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Dresse me my harpe

The speaker in Anna Cowan’s poem herself undertakes a myth-making activity in playing her harp. “It is time”, she declares, as she unshackles the spirit of her surroundings, coaxing all still things into motion. She introduces her poem: “This is a poem of the mysteries of the harp. My instrument transports me to an ancient memory of its Celtic heritage which surrounds the music and the imagination when I play. These are some tales which present themselves to me through the harp, bordering reality and the old magic, like my beloved Shropshire bridges England and Wales. I usually accompany this poem with my harp, so consider turning on some Welsh trad harp to read to! Let us begin with a Shropshire proverb.

I am of Shropshire, my shins be sharpe. 

Lay wood to the fyre and dresse me my harpe 

It is time. 

When I play, I pull the faeries from the woodwork 

I enchant the spirits from the ceiling beams, 

old oak, auld oak,

struts darkened in the farmhouse 

since cows crowded the kitchen wall. 

Old fireplace, do you remember the rival warmth? 

Red brick hearts ticking in the heat 

and the gentle must, rising

from broad threadbare backs. 

Wet tongue swipes idly over the snubbed nose. 

A commotion in the barn – 

sudden shifting, sudden strewn hay, 

A revelation of glassy eyes, 

lids flicked wide in surprise. 

It was only a sudden pigeon. 

The herd tension subsides – 

a maverick’s swaying tail, 

nonchalant, switch switch 

All this past  

I conjure on the strings. 

When I play, the fey tremble behind the oak leaves, 

hawthorn, ash, deadly yew, 

caught drunk on my twined notes. 

Petal-strewn, tiny limbs,  

they weevil in the grass. 

Cold pinching fingers husk the barley, 

shock the great cows’ udders  

into pinhead streams of milk, 

slice the peapods with feline nails,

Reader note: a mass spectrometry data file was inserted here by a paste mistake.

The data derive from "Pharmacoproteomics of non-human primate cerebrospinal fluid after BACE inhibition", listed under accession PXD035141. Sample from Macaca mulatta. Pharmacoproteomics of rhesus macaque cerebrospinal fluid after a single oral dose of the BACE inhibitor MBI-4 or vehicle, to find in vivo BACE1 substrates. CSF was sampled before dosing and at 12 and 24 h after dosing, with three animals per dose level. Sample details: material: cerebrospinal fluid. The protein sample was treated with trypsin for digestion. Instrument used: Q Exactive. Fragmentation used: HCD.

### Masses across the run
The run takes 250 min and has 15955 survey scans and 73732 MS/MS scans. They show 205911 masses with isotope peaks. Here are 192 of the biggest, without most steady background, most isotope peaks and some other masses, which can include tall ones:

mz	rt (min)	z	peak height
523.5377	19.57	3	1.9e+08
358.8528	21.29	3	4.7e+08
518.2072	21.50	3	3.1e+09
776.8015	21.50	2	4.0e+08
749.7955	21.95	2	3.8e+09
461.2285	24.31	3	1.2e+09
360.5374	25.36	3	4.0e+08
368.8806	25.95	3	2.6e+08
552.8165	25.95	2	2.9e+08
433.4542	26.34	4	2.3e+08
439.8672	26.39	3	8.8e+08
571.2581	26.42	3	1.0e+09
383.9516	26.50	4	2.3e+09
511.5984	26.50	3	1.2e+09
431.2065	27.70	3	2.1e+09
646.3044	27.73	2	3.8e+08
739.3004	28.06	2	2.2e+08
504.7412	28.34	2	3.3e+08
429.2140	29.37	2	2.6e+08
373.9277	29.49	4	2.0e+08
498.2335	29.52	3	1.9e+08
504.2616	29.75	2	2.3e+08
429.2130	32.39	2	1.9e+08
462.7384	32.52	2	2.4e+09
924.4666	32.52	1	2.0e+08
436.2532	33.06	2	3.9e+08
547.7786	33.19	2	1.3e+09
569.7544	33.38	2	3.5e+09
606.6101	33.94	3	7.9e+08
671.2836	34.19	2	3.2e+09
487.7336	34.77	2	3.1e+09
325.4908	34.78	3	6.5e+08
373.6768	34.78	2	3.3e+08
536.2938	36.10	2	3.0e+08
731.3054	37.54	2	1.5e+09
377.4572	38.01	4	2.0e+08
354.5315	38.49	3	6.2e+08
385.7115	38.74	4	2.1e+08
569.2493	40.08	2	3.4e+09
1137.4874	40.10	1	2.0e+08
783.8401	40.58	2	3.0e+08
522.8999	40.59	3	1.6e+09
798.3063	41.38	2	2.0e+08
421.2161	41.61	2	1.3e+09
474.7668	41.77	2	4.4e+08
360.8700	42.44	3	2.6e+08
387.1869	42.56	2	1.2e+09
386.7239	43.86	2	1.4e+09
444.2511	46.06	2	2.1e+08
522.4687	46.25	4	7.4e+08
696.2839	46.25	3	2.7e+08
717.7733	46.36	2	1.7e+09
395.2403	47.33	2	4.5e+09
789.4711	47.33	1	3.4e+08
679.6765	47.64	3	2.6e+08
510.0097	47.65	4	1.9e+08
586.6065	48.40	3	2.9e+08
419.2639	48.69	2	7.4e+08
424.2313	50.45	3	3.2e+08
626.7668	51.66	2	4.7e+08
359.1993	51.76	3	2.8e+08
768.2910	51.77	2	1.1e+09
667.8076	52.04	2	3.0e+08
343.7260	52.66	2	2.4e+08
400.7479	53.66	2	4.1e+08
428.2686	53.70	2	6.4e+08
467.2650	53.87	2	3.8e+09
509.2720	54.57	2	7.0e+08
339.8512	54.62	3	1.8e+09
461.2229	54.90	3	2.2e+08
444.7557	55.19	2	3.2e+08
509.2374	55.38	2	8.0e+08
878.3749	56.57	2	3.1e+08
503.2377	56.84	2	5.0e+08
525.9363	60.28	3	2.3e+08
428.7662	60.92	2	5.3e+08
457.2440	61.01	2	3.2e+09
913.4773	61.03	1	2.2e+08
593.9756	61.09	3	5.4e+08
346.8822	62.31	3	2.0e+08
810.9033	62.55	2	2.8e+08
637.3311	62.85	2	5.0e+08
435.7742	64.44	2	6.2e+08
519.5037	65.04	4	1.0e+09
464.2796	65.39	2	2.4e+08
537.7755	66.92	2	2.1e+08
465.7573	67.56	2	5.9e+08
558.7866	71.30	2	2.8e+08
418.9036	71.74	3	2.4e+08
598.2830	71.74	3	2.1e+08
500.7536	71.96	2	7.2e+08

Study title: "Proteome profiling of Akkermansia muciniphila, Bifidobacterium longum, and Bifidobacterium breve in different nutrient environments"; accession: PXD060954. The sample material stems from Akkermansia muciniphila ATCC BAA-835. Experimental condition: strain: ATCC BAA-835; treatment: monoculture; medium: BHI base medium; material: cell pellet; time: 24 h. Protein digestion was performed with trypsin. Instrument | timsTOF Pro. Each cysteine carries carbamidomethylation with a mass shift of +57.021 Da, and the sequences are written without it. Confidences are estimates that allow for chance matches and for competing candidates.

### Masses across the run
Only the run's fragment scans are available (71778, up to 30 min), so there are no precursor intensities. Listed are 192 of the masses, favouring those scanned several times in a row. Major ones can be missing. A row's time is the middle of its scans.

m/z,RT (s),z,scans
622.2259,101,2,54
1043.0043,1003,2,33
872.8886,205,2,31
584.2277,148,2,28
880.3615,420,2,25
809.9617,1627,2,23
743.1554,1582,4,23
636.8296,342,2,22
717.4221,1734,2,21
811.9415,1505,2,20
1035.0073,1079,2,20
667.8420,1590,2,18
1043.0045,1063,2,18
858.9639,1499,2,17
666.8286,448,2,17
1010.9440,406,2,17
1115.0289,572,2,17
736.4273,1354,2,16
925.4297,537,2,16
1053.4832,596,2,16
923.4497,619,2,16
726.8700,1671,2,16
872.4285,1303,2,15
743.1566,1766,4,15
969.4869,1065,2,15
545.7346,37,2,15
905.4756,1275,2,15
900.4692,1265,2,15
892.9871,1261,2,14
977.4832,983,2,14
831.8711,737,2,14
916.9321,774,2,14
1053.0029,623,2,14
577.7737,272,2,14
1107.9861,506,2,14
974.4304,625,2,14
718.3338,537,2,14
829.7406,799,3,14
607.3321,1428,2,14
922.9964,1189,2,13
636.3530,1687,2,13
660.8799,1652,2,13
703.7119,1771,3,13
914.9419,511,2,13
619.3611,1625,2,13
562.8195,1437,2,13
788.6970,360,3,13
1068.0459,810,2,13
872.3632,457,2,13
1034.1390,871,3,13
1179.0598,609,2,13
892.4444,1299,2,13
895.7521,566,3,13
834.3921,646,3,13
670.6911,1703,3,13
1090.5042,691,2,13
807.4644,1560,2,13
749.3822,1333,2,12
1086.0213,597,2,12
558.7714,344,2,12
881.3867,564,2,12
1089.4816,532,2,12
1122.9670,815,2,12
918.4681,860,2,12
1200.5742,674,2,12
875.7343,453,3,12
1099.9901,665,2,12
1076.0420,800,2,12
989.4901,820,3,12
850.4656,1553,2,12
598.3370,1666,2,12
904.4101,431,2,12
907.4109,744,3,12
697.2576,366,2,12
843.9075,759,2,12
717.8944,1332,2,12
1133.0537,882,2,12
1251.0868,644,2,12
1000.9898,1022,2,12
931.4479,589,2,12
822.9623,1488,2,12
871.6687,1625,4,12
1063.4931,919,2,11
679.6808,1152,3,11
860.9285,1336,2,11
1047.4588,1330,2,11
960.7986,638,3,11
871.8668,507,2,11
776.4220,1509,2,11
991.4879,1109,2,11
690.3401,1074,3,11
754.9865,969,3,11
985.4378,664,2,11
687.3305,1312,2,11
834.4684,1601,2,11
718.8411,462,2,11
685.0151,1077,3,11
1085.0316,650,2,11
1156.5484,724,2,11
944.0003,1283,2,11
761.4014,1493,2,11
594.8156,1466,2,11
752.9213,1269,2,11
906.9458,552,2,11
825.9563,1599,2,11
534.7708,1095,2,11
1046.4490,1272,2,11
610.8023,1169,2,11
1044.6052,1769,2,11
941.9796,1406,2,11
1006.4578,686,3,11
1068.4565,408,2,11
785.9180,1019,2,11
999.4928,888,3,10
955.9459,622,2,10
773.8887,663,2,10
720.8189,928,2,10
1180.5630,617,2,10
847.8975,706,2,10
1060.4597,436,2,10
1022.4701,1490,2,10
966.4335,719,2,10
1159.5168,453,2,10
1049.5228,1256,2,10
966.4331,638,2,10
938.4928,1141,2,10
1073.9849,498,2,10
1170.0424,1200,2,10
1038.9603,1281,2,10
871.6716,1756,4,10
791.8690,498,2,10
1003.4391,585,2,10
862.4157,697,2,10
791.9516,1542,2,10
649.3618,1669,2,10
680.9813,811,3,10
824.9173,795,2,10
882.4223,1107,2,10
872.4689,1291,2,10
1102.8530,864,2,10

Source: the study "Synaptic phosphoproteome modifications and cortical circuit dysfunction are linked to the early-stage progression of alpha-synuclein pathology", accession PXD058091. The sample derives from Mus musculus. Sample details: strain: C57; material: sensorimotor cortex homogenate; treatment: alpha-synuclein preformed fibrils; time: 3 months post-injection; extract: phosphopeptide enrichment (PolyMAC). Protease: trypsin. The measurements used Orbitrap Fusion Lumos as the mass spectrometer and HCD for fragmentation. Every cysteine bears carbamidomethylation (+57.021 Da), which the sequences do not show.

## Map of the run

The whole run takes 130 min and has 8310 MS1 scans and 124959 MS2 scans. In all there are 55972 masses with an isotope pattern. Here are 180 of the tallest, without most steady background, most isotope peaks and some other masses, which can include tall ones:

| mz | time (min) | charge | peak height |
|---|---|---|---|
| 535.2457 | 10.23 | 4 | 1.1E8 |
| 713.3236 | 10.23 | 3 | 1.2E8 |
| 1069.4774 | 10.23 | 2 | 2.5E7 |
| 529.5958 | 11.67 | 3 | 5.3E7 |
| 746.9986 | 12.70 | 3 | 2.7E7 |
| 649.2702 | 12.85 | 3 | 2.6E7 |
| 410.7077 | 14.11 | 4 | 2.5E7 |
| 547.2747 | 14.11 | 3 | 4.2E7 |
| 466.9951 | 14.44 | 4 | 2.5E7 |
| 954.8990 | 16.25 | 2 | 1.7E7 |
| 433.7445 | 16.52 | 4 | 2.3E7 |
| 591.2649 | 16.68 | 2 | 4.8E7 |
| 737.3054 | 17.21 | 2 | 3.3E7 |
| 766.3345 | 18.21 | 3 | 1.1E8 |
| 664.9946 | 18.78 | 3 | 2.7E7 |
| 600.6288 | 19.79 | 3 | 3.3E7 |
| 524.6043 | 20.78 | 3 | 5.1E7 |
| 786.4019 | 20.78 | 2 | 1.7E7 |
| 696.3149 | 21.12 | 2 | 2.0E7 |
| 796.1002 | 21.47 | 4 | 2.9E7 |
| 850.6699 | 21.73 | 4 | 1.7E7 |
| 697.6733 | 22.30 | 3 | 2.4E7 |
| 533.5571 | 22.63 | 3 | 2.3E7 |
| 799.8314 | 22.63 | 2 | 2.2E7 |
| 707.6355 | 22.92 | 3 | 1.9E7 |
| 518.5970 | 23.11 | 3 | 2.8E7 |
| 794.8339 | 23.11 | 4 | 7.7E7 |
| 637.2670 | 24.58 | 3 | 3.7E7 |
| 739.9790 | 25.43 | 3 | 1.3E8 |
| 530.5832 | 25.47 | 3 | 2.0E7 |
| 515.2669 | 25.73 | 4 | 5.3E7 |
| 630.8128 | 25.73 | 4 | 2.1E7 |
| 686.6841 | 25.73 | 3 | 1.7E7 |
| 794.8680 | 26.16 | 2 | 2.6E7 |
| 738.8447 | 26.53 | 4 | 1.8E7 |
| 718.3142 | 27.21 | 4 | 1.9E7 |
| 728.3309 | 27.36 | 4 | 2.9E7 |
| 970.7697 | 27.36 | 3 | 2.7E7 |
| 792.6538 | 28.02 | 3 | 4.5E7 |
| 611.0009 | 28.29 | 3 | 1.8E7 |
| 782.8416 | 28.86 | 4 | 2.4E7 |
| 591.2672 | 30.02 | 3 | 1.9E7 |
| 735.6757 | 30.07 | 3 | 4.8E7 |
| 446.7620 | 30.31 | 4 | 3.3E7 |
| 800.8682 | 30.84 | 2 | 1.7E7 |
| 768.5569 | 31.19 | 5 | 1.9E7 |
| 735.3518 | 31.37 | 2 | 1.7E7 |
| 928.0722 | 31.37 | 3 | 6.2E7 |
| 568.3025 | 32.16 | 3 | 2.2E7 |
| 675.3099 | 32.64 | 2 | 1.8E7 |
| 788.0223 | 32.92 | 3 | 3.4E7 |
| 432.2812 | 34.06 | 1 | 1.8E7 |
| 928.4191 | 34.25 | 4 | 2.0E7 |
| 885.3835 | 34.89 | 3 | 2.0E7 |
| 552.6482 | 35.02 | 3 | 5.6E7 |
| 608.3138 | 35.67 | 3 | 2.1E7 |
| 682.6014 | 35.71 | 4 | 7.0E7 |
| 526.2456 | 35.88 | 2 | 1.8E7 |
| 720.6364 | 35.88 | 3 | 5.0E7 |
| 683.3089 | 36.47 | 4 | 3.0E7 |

tearing the leathery skins apart. 

Peas rupture into the breeze. 

And far away little girl, 

in the sunken dell, 

banked by briars, 

canopied with yew, 

when the moonstone mushrooms bubble up in a ring 

you’ll run 

if you know what’s good for you. 

These fey wiles  

I conjure on my biney strings. 

And the screaming druid in the sacrificial grove 

(of elated yews, 

I’ve seen it myself) 

The welsh strings thrum to his hoarse shout 

for blood, and life, 

of fear, and release. 

On the spine hard spider silk, 

the sacrificial lamb gut,


from headpiece to soundboard, 

strung from branch to branch. 

I play for O’Carolan, 

Sweetening the Solstice night. 

My tripping fingers 

sooth the old beams, 

the fireplace, 

the wall, lonely for its cows, 

all superstitious still. 

I resurrect the jigs,  

reels, ballads of the fireside.

Even the comatose fey 

Hide with me on that night. 

Burrow into my music, 

as warm and heavy as bread. 

Auld dangers are abroad that night; 

The giant unseated from Caer Gwrygon, 

the drowned, singing witch of the Mere, 

the great, marsh-soaked bear, 

And Old Shuck, slinking down ditches. 

All this I conjure, 

All this I know. 

My harp sings of wonders 

lost, found and unknown. 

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